It had been obvious from day one that this murderer had been coached to appear contrite, confused, and harmless by his attorneys. As the jury was selected and throughout the sentencing hearing, his frown and sad eyes communicated remorse and disbelief as the prosecutor presented the case and witnesses for Amanda's side gave their statements. Even when he first walked into the courtroom I thought he was another attorney. He wasn't even recognizable from the photos I'd seen prior. His clean white shirt and fresh clean shave with a neat trim gave more of a choir boy look than that of someone who'd spent the past 19 months in the county jail. But Meyer would shatter that image before all was said and done too.
Gorecke's lowest moment came when Meyer asked him to show the court how he was holding the weapon when Amanda was killed, to demonstrate how he was playing with the hammer the way he claimed when the gun "accidentally" discharged. Russo objected vehemently and approached the bench while Gorecke backed up and his contrite demeanor was instantly replaced with one of utter fear. Meyer held her ground in front of the witness stand and made her arguments with the weapon in her hand, refusing to retreat from in front of the murderer. She countered Russo's arguments without moving an inch, allowing the entire court to hear and understand what was going on.
First the defense attorney argued Gorecke had a right to not incriminate himself. Meyer countered that once he took the stand and swore to answer truthfully, he abdicated his 5th Amendment rights. Then Russo's most absurd argument of the entire proceeding came when he declared his client's 8th Amendment right. He claimed putting the murder weapon "in that boy's hand" was cruel and unusual punishment. This brought a sneer from Meyer and obviously didn't sway Judge Kemp either, because he sent Russo back to the defense table and told Meyer to proceed.
Gorecke had claimed to be holding a beer in one hand, the gun in the other. He said he was subconsciously thumbing the left hammer (not the one for the barrel that held the shell that killed Amanda) when the gun fired a round into the bedroom. He said he didn't remember the other shot that killed Amanda, nor how it happened. But all this fell apart when that weapon was put in his hand. He was unable to do what he'd claimed to be doing. He could barely get his thumb on the hammer, much less play with it subconsciously to cause the gun to fire. With conscious effort he had to work hard to bring the hammer back even a little. He now had no credibility left with anyone who had the least bit of objectivity.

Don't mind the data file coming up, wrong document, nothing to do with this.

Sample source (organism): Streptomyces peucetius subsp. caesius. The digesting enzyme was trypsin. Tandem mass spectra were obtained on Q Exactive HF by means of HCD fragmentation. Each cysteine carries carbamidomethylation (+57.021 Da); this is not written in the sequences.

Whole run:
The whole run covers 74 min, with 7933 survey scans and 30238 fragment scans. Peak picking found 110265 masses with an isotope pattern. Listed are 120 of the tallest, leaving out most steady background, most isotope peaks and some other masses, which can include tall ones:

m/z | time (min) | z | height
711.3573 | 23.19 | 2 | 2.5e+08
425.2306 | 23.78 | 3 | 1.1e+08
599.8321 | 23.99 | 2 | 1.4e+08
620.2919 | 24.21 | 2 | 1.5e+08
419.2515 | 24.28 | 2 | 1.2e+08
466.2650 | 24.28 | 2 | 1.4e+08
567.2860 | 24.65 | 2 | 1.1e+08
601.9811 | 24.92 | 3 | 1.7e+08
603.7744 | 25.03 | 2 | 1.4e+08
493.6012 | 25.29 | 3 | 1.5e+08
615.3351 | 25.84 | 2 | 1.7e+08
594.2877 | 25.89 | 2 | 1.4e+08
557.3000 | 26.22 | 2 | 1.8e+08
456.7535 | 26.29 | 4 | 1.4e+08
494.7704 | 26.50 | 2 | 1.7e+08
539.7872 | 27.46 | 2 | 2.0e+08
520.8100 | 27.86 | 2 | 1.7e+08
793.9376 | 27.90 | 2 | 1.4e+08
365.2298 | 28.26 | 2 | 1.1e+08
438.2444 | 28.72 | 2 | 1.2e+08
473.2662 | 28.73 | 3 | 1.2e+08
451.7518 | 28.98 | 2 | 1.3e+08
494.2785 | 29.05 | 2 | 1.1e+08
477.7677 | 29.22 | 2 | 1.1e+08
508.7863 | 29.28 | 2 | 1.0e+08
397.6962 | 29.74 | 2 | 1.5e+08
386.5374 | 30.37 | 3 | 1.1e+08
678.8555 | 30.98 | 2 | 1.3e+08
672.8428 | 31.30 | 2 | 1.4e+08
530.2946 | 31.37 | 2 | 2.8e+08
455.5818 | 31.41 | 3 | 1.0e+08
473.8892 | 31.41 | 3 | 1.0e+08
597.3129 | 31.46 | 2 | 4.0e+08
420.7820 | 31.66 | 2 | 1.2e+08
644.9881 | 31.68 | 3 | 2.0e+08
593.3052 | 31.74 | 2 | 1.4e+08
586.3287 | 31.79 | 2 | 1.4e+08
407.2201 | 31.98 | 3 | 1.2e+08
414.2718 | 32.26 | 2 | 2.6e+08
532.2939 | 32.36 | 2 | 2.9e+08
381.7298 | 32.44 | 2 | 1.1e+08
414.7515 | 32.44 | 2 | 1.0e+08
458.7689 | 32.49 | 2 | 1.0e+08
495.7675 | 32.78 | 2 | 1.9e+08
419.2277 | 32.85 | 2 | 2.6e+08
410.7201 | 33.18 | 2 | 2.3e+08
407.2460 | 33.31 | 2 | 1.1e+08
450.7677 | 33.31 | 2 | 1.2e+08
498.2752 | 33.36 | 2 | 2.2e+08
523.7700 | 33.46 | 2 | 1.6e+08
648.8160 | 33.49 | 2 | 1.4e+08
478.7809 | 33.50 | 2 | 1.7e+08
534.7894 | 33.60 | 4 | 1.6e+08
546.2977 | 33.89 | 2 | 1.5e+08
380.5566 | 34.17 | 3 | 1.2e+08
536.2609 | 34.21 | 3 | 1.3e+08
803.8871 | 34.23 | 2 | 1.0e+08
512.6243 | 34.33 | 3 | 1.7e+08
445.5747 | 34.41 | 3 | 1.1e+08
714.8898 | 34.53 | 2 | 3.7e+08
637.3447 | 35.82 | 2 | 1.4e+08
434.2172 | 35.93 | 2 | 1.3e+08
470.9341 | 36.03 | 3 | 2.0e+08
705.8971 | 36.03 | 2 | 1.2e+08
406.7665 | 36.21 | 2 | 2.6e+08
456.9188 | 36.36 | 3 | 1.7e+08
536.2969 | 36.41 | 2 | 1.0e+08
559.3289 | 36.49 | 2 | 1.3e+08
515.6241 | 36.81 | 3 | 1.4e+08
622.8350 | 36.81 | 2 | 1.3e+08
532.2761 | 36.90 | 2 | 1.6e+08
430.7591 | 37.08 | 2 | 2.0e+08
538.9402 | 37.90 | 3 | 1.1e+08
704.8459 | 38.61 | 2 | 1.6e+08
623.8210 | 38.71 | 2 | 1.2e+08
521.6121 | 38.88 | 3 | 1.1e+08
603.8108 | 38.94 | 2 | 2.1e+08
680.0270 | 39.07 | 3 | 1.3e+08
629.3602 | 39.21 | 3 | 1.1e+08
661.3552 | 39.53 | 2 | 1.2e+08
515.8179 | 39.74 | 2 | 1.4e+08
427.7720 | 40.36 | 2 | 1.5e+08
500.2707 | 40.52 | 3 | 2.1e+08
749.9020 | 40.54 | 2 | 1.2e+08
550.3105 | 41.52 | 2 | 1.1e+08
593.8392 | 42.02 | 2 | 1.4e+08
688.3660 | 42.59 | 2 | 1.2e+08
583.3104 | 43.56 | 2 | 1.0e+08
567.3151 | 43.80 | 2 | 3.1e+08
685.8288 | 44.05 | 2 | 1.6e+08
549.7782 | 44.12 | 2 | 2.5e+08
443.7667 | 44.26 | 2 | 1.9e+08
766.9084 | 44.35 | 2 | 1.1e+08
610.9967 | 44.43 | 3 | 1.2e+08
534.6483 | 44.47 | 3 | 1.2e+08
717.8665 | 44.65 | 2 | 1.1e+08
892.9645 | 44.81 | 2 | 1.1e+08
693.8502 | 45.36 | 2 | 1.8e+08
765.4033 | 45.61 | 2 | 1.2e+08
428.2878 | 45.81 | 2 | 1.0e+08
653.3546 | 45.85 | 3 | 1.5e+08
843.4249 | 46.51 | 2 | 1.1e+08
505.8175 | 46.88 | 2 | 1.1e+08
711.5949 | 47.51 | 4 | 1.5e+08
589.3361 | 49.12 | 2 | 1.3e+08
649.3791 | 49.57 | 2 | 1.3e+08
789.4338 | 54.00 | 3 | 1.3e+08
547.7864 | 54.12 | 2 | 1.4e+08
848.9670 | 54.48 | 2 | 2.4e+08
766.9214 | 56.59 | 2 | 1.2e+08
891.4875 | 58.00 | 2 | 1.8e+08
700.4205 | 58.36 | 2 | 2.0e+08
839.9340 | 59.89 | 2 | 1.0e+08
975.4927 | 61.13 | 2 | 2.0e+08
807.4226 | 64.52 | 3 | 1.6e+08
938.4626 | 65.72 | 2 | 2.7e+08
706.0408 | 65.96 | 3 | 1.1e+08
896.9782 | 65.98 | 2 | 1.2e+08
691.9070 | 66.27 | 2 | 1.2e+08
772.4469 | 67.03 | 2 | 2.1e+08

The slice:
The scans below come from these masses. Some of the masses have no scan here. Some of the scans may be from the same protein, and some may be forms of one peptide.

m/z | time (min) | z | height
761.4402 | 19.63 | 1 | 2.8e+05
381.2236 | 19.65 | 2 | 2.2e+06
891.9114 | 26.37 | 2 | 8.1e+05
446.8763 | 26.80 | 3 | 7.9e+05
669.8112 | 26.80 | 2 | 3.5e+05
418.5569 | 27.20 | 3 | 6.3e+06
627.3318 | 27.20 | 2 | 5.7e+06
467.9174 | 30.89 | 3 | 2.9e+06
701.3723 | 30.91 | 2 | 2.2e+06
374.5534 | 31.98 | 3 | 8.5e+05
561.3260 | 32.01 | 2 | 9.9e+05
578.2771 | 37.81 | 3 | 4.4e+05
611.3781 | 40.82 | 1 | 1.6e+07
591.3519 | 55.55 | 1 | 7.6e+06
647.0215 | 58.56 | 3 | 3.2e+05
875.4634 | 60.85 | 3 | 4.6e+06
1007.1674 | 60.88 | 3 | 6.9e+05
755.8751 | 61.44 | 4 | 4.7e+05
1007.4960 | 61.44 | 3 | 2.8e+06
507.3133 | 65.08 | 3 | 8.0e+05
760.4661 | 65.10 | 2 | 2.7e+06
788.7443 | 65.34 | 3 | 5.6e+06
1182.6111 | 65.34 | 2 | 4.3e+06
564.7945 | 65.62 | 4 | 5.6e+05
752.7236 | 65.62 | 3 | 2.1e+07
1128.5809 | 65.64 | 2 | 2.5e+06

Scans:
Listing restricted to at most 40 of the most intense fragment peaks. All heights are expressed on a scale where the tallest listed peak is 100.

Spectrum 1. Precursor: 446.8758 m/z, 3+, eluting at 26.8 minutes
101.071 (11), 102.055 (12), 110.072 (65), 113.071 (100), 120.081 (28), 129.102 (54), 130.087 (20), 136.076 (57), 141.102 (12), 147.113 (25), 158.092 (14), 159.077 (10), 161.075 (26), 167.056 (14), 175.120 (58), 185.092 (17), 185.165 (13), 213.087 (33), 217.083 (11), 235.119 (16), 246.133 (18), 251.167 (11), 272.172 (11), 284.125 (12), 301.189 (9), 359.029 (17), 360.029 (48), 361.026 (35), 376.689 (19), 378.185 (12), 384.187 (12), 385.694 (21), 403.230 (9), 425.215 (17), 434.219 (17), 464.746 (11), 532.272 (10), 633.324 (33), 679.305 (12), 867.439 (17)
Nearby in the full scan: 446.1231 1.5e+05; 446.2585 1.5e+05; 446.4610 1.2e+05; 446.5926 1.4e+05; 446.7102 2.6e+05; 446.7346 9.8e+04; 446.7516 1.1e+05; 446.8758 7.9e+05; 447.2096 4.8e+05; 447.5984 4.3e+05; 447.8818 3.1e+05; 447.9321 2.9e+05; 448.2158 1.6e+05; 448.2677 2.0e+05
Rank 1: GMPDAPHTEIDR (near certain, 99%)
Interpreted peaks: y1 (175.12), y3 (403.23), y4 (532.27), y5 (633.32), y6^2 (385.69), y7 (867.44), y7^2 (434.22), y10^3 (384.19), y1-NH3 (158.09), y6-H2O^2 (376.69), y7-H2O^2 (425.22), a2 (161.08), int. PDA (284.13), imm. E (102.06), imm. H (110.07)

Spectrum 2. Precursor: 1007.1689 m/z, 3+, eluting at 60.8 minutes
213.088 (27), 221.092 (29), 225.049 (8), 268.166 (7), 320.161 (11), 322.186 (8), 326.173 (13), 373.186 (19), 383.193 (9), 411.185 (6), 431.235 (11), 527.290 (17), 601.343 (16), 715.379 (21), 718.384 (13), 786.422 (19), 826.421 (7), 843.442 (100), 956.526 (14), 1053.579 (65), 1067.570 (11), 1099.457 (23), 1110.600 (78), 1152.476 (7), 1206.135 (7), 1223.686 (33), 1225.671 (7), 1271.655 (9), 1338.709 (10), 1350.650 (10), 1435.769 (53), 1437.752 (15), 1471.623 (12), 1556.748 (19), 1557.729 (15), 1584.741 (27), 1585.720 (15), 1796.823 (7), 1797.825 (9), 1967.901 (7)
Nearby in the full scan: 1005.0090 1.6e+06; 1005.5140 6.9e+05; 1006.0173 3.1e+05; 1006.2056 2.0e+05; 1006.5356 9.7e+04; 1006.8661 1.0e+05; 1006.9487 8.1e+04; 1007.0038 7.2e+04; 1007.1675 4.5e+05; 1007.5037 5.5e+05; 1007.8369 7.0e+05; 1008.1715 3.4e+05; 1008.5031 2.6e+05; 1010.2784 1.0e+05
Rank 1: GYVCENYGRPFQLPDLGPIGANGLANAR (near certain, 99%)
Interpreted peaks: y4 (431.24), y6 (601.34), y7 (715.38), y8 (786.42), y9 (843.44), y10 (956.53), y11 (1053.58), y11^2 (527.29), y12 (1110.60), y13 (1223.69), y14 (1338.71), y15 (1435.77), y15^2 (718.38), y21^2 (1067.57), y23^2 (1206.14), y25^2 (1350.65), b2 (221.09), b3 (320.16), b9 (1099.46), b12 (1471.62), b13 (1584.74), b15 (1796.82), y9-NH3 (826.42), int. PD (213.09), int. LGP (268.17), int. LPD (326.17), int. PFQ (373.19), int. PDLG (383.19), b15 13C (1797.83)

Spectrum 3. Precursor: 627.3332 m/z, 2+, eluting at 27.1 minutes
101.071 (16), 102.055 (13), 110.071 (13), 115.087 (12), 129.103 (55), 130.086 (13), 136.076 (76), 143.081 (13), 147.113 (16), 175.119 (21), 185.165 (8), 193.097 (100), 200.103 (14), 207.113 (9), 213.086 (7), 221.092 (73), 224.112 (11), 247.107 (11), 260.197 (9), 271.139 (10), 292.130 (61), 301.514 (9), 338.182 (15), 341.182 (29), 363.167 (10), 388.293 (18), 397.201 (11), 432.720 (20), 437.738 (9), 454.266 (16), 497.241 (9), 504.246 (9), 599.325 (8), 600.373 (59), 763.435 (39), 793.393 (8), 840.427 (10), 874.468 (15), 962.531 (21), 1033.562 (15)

A few minutes later, the coached actor we'd observed since the trial began disappeared for just a second or two. When told by Meyer that he was unable to show the court what he claimed to be doing with the gun to cause the "accident," Gorecke replied, "Ma'am, that gun is dangerous and I don't want to touch it. If I wanted I could flip that gun around in my hand. I could make it do about anything I want." Yes, no sign of contrition in that instant.
Instead, Meyer had brought out the Cody Gorecke who killed Amanda. She shattered the carefully constructed image of the murderer created by the defense counsel and showed the judge and everyone else the real Cody Gorecke. The cocky, vain, and narcissistic braggart who had to show everyone his illegal weapon that night had suddenly appeared on the stand.
His attorney tried to redirect, but little could be done to reestablish the choir boy image at this point. Closing arguments followed Gorecke's testimony.
Meyer summarized the case pretty quickly, then the defense counsel again shocked us with his absolute brazen insensitivity. Earlier he had Gorecke tell the judge he did not want probation, that he wasn't asking for probation. He sat on the stand and told us, the judge, and everyone in the court he wanted to be held accountable for Amanda's death. But in closing arguments, Russo called on Judge Kemp to give Gorecke a suspended sentence. In other words, they didn't want probation, but they didn't want prison either! He went further off the deep end claiming the maximum sentence would be the easy way out for the court, and that society would be better served by forcing Gorecke to speak with youth groups about the dangers of drinking, drug use, and guns instead of serving time.
I didn't have a high opinion of defense lawyers before this trial, and this one caused my opinion to sink even lower.
"For we must all appear before the judgment seat of Christ, so that each of us may receive what is due us for the things done while in the body, whether good or bad." -- 2 Corinthians 5:10
But apparently the judge wasn't too impressed by Russo's attempts to make his client out to be a victim either.